The Environmental Protection Agency (EPA) failed to issue a final rule governing power plant cooling water by April 17 as agreed with environmental groups. In court papers, the agency instead stated its intention to complete the rulemaking by May 16, 2014. 

The agency secured more time under a modified settlement agreement with a coalition of environmental groups—including Riverkeeper Inc., Waterkeeper Alliance, Natural Resources Defense Council, Sierra Club, and Environment America—to finalize the standards after the two-week October 2013 government shutdown. The agency was required to take final action by Jan. 14, but an agreement with environmental groups later extended that deadline to April 17.

However, no more extensions will be granted, the environmental groups said on Wednesday. “The agreement allows the plaintiffs to reopen the 1993 litigation if EPA fails to meet the deadline.”

EPA Blames Delays on Bureaucratic Red Tape

In a letter to U.S. District Judge Laura Swain on Wednesday, the Department of Justice, on behalf of the EPA, explained that the delay stemmed from a failure to complete formal inter-agency consultations, which were suggested by Riverkeeper in public comment and required under the Endangered Species Act, with the Department of Interior’s Fish and Wildlife Service and the National Oceanic and Atmospheric Administration’s National Marine Fisheries Service.

Those consultations will be completed “in time for the EPA Administrator to sign for publication in the Federal Register a notice of her final decision pertaining to the issuance of requirements implementing section 316(b) of the [Clean Water Act] at existing facilities on May 16, 2014,” the two-page letter says.

The DOJ also told Judge Swain that it had asked Riverkeeper to consider further amending the settlement agreement and extend the deadline or restart litigation on the rule.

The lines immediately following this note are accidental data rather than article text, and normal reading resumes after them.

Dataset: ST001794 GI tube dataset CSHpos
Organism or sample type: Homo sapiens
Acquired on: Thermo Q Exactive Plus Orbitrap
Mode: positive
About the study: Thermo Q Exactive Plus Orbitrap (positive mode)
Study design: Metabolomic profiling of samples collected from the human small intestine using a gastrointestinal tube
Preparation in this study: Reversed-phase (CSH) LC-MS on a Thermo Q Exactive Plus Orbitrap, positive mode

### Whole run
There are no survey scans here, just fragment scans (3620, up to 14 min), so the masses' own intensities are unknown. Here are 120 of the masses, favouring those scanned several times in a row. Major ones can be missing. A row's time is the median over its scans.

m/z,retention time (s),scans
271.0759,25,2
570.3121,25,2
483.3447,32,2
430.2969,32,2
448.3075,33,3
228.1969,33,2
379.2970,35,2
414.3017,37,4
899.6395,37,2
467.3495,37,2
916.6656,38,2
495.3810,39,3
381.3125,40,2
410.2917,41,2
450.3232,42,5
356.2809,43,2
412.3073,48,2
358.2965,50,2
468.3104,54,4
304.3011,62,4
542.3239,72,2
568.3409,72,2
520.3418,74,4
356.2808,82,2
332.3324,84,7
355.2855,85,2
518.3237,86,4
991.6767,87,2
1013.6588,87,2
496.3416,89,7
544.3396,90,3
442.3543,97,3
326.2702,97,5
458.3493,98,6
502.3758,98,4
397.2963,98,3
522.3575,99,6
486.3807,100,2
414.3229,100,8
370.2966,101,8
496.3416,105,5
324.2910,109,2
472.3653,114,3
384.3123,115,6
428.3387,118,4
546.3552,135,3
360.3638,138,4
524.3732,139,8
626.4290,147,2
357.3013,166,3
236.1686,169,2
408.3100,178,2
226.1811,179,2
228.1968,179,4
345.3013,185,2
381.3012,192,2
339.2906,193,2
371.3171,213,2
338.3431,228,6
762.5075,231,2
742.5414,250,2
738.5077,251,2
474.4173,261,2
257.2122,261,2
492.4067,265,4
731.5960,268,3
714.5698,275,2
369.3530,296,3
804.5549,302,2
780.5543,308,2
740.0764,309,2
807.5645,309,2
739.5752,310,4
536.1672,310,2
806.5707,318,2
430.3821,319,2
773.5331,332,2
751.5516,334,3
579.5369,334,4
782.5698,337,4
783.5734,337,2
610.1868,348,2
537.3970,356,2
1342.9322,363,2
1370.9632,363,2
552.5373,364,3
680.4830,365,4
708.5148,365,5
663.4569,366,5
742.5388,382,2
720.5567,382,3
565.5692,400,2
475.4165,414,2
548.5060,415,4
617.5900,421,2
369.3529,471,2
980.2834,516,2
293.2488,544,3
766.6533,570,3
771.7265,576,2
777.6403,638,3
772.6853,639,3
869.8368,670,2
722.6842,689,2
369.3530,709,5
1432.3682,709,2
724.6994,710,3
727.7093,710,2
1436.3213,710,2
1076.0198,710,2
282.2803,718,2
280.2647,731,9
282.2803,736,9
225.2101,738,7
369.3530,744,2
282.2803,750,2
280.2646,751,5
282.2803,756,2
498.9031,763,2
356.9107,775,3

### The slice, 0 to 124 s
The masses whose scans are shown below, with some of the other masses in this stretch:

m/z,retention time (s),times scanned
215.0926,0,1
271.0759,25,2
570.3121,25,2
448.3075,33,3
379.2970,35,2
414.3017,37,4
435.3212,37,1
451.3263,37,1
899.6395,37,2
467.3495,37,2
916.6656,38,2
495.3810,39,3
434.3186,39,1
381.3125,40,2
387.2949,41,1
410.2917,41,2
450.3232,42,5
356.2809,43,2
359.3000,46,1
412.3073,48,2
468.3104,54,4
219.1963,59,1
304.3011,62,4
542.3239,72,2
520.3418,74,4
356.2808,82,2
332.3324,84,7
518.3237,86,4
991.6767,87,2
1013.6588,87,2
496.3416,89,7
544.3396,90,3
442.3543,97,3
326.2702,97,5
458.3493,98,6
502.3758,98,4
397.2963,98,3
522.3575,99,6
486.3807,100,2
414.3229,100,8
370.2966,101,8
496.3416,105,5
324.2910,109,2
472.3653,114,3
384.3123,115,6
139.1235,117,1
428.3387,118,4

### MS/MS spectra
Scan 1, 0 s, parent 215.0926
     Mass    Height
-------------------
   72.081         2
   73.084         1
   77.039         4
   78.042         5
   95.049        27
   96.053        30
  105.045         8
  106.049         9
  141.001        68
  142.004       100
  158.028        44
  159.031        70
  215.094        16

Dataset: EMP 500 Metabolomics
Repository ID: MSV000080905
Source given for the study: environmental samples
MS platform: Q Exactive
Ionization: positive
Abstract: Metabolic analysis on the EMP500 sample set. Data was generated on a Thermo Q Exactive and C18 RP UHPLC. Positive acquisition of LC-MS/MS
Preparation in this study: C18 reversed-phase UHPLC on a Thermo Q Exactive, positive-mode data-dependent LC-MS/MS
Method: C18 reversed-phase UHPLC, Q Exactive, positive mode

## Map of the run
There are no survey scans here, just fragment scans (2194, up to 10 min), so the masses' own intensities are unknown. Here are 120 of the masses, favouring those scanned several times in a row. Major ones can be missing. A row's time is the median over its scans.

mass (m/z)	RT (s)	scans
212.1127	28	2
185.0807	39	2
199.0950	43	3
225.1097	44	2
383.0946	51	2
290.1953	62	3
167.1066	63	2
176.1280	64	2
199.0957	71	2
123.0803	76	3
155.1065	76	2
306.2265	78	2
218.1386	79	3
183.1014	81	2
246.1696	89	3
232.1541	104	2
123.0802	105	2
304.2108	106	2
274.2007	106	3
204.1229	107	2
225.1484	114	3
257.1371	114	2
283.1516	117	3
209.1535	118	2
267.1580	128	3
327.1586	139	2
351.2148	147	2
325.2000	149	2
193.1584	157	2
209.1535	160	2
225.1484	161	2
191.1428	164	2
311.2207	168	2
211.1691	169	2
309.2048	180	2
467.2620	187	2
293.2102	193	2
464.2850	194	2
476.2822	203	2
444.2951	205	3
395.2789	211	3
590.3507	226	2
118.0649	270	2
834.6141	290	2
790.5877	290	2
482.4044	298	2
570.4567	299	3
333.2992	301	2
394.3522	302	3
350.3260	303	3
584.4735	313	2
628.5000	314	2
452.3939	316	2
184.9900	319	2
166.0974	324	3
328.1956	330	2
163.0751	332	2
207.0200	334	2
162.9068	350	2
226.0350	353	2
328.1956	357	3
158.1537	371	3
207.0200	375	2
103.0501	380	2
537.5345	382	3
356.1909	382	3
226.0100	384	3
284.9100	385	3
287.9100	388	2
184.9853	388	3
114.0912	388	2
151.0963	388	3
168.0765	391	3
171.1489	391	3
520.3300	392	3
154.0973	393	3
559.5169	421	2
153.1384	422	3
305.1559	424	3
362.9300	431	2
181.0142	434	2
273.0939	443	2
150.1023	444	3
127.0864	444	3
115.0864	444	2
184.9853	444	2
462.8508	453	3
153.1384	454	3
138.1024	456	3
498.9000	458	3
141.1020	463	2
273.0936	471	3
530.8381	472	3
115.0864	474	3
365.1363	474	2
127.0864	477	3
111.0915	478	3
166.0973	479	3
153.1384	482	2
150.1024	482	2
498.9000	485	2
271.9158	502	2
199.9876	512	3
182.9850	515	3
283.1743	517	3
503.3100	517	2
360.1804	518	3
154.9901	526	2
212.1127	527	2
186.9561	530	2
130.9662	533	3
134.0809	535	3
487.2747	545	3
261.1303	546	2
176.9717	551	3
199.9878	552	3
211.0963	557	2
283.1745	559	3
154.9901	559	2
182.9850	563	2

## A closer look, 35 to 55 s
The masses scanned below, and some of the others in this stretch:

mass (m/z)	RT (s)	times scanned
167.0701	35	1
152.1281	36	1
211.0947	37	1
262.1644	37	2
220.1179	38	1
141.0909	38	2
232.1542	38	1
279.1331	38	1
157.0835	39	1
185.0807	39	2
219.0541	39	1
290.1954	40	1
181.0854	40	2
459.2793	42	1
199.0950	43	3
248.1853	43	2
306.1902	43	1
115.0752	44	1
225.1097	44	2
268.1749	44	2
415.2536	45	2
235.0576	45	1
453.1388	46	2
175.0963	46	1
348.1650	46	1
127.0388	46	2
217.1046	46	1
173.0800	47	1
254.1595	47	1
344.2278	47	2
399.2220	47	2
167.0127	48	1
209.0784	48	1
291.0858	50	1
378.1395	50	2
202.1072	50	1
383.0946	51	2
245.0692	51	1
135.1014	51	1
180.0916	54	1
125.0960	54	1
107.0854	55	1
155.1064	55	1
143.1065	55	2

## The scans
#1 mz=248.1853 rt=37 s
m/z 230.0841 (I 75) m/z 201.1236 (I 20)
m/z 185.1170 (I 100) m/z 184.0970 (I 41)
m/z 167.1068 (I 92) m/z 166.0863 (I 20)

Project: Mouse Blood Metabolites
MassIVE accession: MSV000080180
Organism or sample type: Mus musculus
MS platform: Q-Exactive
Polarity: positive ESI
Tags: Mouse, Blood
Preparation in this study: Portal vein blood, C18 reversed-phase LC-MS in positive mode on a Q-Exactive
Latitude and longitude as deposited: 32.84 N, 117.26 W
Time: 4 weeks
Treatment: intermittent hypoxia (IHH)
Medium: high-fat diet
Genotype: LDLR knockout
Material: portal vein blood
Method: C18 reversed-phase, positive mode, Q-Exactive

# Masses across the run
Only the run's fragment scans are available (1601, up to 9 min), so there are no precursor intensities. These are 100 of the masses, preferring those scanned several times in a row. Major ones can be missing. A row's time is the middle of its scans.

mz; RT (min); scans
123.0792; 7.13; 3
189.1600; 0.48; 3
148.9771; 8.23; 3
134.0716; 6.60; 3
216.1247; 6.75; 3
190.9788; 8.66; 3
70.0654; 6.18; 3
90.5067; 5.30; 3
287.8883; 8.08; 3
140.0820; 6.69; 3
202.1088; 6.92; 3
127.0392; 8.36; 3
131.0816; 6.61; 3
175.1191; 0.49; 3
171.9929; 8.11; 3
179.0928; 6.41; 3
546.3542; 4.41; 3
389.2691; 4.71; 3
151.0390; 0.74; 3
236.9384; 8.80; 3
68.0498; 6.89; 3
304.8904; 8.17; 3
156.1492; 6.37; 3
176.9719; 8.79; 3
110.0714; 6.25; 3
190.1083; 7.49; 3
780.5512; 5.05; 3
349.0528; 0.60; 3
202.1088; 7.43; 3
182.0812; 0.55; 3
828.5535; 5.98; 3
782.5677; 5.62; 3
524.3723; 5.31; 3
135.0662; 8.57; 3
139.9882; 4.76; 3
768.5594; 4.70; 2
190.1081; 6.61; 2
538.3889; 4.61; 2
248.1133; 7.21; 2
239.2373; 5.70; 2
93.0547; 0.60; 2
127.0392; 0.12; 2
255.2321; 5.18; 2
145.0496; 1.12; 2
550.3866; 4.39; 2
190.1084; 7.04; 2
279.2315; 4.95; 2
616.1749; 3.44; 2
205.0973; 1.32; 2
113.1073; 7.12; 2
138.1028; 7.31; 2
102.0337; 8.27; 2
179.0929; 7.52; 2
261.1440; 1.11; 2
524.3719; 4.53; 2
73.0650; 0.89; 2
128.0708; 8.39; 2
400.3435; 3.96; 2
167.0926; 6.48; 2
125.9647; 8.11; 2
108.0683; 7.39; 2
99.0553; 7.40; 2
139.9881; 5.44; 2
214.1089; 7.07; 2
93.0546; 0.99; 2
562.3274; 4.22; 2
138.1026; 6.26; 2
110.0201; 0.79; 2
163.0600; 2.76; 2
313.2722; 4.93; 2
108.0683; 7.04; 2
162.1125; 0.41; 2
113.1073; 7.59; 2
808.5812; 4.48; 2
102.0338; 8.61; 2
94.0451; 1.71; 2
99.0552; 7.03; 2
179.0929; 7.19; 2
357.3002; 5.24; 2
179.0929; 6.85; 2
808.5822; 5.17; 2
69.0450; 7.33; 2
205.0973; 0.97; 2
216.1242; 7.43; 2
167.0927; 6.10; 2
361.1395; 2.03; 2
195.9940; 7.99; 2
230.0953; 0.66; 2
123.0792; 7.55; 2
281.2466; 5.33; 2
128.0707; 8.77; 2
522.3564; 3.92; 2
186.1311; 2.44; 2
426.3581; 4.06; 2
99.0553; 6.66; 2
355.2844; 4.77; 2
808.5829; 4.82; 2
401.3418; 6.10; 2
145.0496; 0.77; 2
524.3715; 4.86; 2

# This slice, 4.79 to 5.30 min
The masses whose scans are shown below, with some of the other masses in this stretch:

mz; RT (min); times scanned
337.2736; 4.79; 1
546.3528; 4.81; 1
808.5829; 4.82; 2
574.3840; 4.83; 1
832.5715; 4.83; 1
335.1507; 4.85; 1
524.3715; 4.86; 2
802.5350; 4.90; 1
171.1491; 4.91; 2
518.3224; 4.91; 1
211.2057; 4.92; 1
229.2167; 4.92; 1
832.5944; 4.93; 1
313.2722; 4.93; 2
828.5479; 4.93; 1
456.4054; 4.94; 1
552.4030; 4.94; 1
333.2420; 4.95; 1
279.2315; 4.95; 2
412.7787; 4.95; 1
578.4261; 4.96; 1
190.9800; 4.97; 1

A Long Impeded Rule

Issuance of the final rule under Section 316 (b) of the Clean Water Act has to date been delayed five times already, the environmental group coalition said on Wednesday.

The final rule will require that location, design, construction, and capacity of cooling water intake structures reflect the best technology available for minimizing adverse environmental impact (see POWER‘s upcoming June 2014 issue for in-depth analysis).

While Congress mandated the EPA establish cooling water standards in 1972, Riverkeeper and other groups sued the EPA in 1993 and obtained a consent decree in 1995, requiring EPA to issue a 316(b) rule in 1999. The consent decree was later amended to allow the EPA to issue the rule in three phases: Phase I (new plants) was finalized in 2001 and a portion of Phase III (new offshore and coastal oil rigs) was finalized in 2006; Phase II (large existing power plants) and the remainder of Phase III (small power plants and manufacturing facilities) were issued in 2004 and 2006, respectively, but were remanded by courts in 2009 and 2010.

In April 2011, the agency proposed new standards that could allow all facilities above a minimum size to install safeguards against the impingement of aquatic life. The proposal allows state officials to decide on a case-by-case basis—based on site-specific analysis—whether closed-cycle cooling systems and other technologies are required. The April 2011 proposal combines Phase II and III into one rule and covers roughly 1,260 existing facilities—670 power plants—each of which withdraws at least 2 million gallons per day of cooling water.

Sonal Patel, associate editor (@POWERmagazine, @sonalcpatel)